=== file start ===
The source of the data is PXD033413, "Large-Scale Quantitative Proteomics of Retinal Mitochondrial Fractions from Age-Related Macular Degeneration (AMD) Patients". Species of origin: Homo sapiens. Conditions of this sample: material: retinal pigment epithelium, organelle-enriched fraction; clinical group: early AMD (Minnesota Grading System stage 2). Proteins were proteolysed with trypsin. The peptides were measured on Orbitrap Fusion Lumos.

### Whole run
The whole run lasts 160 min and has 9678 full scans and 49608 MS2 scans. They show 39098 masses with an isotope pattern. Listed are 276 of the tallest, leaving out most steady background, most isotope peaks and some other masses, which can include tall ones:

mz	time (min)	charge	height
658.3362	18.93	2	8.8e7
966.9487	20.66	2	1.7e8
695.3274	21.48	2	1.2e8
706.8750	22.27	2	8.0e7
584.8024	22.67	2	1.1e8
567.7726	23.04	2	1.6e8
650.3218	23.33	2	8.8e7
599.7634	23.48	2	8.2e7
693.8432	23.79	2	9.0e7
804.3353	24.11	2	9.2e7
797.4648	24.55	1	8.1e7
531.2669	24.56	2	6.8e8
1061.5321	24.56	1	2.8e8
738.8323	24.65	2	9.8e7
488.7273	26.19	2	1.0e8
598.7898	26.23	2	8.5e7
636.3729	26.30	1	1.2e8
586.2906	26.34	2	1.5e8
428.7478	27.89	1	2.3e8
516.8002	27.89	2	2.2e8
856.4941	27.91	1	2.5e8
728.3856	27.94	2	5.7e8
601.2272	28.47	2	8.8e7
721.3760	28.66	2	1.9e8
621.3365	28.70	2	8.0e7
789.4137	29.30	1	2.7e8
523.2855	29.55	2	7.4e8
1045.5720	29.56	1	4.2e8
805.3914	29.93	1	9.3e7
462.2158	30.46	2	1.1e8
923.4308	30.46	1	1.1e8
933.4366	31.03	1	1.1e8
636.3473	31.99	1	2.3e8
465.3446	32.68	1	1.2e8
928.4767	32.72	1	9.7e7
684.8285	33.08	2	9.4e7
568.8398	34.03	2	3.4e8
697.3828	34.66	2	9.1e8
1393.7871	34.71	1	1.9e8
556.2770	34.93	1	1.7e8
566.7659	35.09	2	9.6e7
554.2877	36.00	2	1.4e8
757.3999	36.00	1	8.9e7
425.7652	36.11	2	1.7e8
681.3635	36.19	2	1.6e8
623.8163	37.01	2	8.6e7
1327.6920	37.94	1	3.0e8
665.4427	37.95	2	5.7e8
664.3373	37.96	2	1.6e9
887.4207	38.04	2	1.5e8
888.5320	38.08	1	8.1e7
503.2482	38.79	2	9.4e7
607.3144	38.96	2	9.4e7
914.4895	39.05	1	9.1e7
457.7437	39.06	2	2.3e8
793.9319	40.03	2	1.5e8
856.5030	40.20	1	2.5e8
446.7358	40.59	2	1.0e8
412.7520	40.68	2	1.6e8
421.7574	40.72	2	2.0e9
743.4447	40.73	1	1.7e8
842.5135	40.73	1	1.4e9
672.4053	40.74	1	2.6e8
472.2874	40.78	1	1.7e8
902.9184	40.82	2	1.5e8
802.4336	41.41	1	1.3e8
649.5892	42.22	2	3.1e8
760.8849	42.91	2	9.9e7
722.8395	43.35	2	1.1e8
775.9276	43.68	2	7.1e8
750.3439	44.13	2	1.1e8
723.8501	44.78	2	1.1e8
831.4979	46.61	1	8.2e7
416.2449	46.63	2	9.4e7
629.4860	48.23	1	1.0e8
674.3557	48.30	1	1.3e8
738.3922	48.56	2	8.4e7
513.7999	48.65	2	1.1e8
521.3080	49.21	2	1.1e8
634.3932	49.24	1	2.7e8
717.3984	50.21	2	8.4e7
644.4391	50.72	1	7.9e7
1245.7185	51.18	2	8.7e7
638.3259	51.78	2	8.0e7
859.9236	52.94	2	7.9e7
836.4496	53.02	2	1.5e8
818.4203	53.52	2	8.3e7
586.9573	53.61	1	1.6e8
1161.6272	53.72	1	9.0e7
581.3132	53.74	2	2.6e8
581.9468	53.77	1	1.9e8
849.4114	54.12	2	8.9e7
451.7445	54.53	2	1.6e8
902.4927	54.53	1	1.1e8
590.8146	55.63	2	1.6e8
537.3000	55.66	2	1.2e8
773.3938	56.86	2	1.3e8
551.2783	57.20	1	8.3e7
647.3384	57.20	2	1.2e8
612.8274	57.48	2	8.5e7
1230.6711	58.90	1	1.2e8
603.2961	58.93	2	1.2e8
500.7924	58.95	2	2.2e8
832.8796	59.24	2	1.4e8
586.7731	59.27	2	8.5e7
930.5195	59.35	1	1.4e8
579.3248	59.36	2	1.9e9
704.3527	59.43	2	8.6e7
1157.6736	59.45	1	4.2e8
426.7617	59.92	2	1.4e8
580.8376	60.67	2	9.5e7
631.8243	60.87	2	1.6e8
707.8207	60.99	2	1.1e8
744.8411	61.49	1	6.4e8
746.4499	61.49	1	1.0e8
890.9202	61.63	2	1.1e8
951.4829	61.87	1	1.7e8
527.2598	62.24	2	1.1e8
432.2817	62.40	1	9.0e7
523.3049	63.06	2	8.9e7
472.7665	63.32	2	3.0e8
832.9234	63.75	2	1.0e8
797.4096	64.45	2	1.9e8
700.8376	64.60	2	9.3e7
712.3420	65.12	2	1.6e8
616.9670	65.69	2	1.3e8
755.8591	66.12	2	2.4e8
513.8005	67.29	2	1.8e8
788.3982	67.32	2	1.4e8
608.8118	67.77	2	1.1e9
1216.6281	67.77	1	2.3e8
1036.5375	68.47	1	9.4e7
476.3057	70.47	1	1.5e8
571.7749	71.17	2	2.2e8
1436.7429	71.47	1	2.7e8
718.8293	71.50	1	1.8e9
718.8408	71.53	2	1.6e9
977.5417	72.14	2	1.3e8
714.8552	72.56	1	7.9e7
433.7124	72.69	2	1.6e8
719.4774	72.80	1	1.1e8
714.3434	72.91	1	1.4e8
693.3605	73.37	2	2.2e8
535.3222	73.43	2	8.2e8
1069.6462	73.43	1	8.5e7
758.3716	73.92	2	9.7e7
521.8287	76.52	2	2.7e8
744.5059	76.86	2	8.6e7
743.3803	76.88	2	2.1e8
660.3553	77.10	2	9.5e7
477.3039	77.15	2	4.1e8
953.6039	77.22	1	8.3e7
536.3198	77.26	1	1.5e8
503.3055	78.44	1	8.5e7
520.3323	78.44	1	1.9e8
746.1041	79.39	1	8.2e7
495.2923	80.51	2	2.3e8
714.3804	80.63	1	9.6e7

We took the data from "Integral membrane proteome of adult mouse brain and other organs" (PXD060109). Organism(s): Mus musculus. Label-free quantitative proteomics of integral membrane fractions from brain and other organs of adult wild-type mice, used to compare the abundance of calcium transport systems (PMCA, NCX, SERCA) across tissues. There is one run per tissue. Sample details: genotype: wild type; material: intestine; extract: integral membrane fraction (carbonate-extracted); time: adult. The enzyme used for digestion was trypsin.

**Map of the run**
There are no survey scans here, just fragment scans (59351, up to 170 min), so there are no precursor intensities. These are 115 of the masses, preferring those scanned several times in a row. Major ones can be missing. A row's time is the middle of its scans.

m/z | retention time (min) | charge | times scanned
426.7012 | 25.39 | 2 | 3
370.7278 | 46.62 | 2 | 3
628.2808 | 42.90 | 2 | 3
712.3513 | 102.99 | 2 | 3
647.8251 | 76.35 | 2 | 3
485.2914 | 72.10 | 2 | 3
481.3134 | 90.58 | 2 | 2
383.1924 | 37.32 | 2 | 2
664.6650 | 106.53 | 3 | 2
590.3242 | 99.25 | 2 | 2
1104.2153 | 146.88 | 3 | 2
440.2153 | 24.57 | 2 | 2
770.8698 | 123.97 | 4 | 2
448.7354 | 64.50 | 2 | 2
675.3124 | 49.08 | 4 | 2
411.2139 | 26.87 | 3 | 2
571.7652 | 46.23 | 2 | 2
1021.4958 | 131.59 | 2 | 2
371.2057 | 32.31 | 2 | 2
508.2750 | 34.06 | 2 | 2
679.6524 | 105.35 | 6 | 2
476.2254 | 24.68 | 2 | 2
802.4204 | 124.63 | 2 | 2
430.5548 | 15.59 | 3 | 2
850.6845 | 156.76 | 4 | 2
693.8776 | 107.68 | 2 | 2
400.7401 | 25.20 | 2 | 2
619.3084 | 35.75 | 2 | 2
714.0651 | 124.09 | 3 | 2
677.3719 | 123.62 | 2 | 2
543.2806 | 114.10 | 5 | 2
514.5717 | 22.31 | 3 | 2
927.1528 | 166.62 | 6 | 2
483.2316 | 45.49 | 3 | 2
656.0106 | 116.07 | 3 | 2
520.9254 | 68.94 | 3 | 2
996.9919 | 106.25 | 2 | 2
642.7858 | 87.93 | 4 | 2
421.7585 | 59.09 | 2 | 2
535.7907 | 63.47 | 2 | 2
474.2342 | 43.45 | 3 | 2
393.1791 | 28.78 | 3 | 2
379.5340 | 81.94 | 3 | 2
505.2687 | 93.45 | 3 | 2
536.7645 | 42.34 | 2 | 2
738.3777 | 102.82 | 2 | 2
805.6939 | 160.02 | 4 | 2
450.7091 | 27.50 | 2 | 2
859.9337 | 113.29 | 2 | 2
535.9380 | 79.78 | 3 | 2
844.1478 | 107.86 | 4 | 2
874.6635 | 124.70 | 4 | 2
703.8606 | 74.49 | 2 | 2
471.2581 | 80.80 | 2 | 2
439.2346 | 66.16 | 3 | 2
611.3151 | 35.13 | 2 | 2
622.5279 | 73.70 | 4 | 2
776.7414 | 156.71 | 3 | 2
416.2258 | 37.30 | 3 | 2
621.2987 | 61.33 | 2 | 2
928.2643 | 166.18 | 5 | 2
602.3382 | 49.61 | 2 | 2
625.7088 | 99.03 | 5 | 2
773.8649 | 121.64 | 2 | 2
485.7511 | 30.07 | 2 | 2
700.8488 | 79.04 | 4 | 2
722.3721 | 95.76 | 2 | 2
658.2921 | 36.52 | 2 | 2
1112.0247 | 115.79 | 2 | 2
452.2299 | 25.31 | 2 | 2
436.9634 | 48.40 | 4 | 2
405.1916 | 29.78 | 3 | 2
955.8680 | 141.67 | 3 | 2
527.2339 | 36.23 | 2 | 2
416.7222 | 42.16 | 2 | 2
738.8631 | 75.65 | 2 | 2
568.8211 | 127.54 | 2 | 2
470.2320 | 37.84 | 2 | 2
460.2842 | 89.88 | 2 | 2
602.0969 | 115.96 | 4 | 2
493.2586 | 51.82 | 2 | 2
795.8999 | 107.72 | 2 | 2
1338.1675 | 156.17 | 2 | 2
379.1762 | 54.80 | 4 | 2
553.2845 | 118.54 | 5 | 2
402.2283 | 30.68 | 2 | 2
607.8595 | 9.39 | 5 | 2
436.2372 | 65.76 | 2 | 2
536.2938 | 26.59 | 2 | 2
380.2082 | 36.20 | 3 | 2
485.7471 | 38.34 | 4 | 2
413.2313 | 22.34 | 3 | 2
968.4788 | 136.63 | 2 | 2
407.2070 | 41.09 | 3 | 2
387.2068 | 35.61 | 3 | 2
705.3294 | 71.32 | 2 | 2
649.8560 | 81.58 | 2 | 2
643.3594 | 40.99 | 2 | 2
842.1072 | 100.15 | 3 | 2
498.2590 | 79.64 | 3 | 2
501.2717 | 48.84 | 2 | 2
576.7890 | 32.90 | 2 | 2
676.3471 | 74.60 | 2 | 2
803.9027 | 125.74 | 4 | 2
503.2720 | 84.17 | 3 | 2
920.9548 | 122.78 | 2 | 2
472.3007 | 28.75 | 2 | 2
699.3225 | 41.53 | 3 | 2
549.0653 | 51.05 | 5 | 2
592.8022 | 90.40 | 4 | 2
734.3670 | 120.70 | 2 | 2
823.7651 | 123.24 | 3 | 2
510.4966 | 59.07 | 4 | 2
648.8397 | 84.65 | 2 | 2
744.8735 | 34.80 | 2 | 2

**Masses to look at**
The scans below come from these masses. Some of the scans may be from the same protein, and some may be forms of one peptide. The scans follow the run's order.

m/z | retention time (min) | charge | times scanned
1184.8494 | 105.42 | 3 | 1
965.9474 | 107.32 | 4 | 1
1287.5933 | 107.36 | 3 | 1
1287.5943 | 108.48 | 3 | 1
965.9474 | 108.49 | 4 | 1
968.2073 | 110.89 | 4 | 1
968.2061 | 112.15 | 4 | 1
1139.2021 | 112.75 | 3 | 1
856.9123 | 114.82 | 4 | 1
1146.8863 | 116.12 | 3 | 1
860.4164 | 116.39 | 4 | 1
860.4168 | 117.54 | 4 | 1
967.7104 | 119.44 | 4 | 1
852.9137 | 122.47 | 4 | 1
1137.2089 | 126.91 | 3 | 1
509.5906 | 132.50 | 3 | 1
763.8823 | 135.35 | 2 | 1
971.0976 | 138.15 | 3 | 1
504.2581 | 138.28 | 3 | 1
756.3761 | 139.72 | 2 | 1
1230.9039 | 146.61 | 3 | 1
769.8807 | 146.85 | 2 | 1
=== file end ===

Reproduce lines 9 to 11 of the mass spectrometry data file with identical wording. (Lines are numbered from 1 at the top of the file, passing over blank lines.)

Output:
584.8024	22.67	2	1.1e8
567.7726	23.04	2	1.6e8
650.3218	23.33	2	8.8e7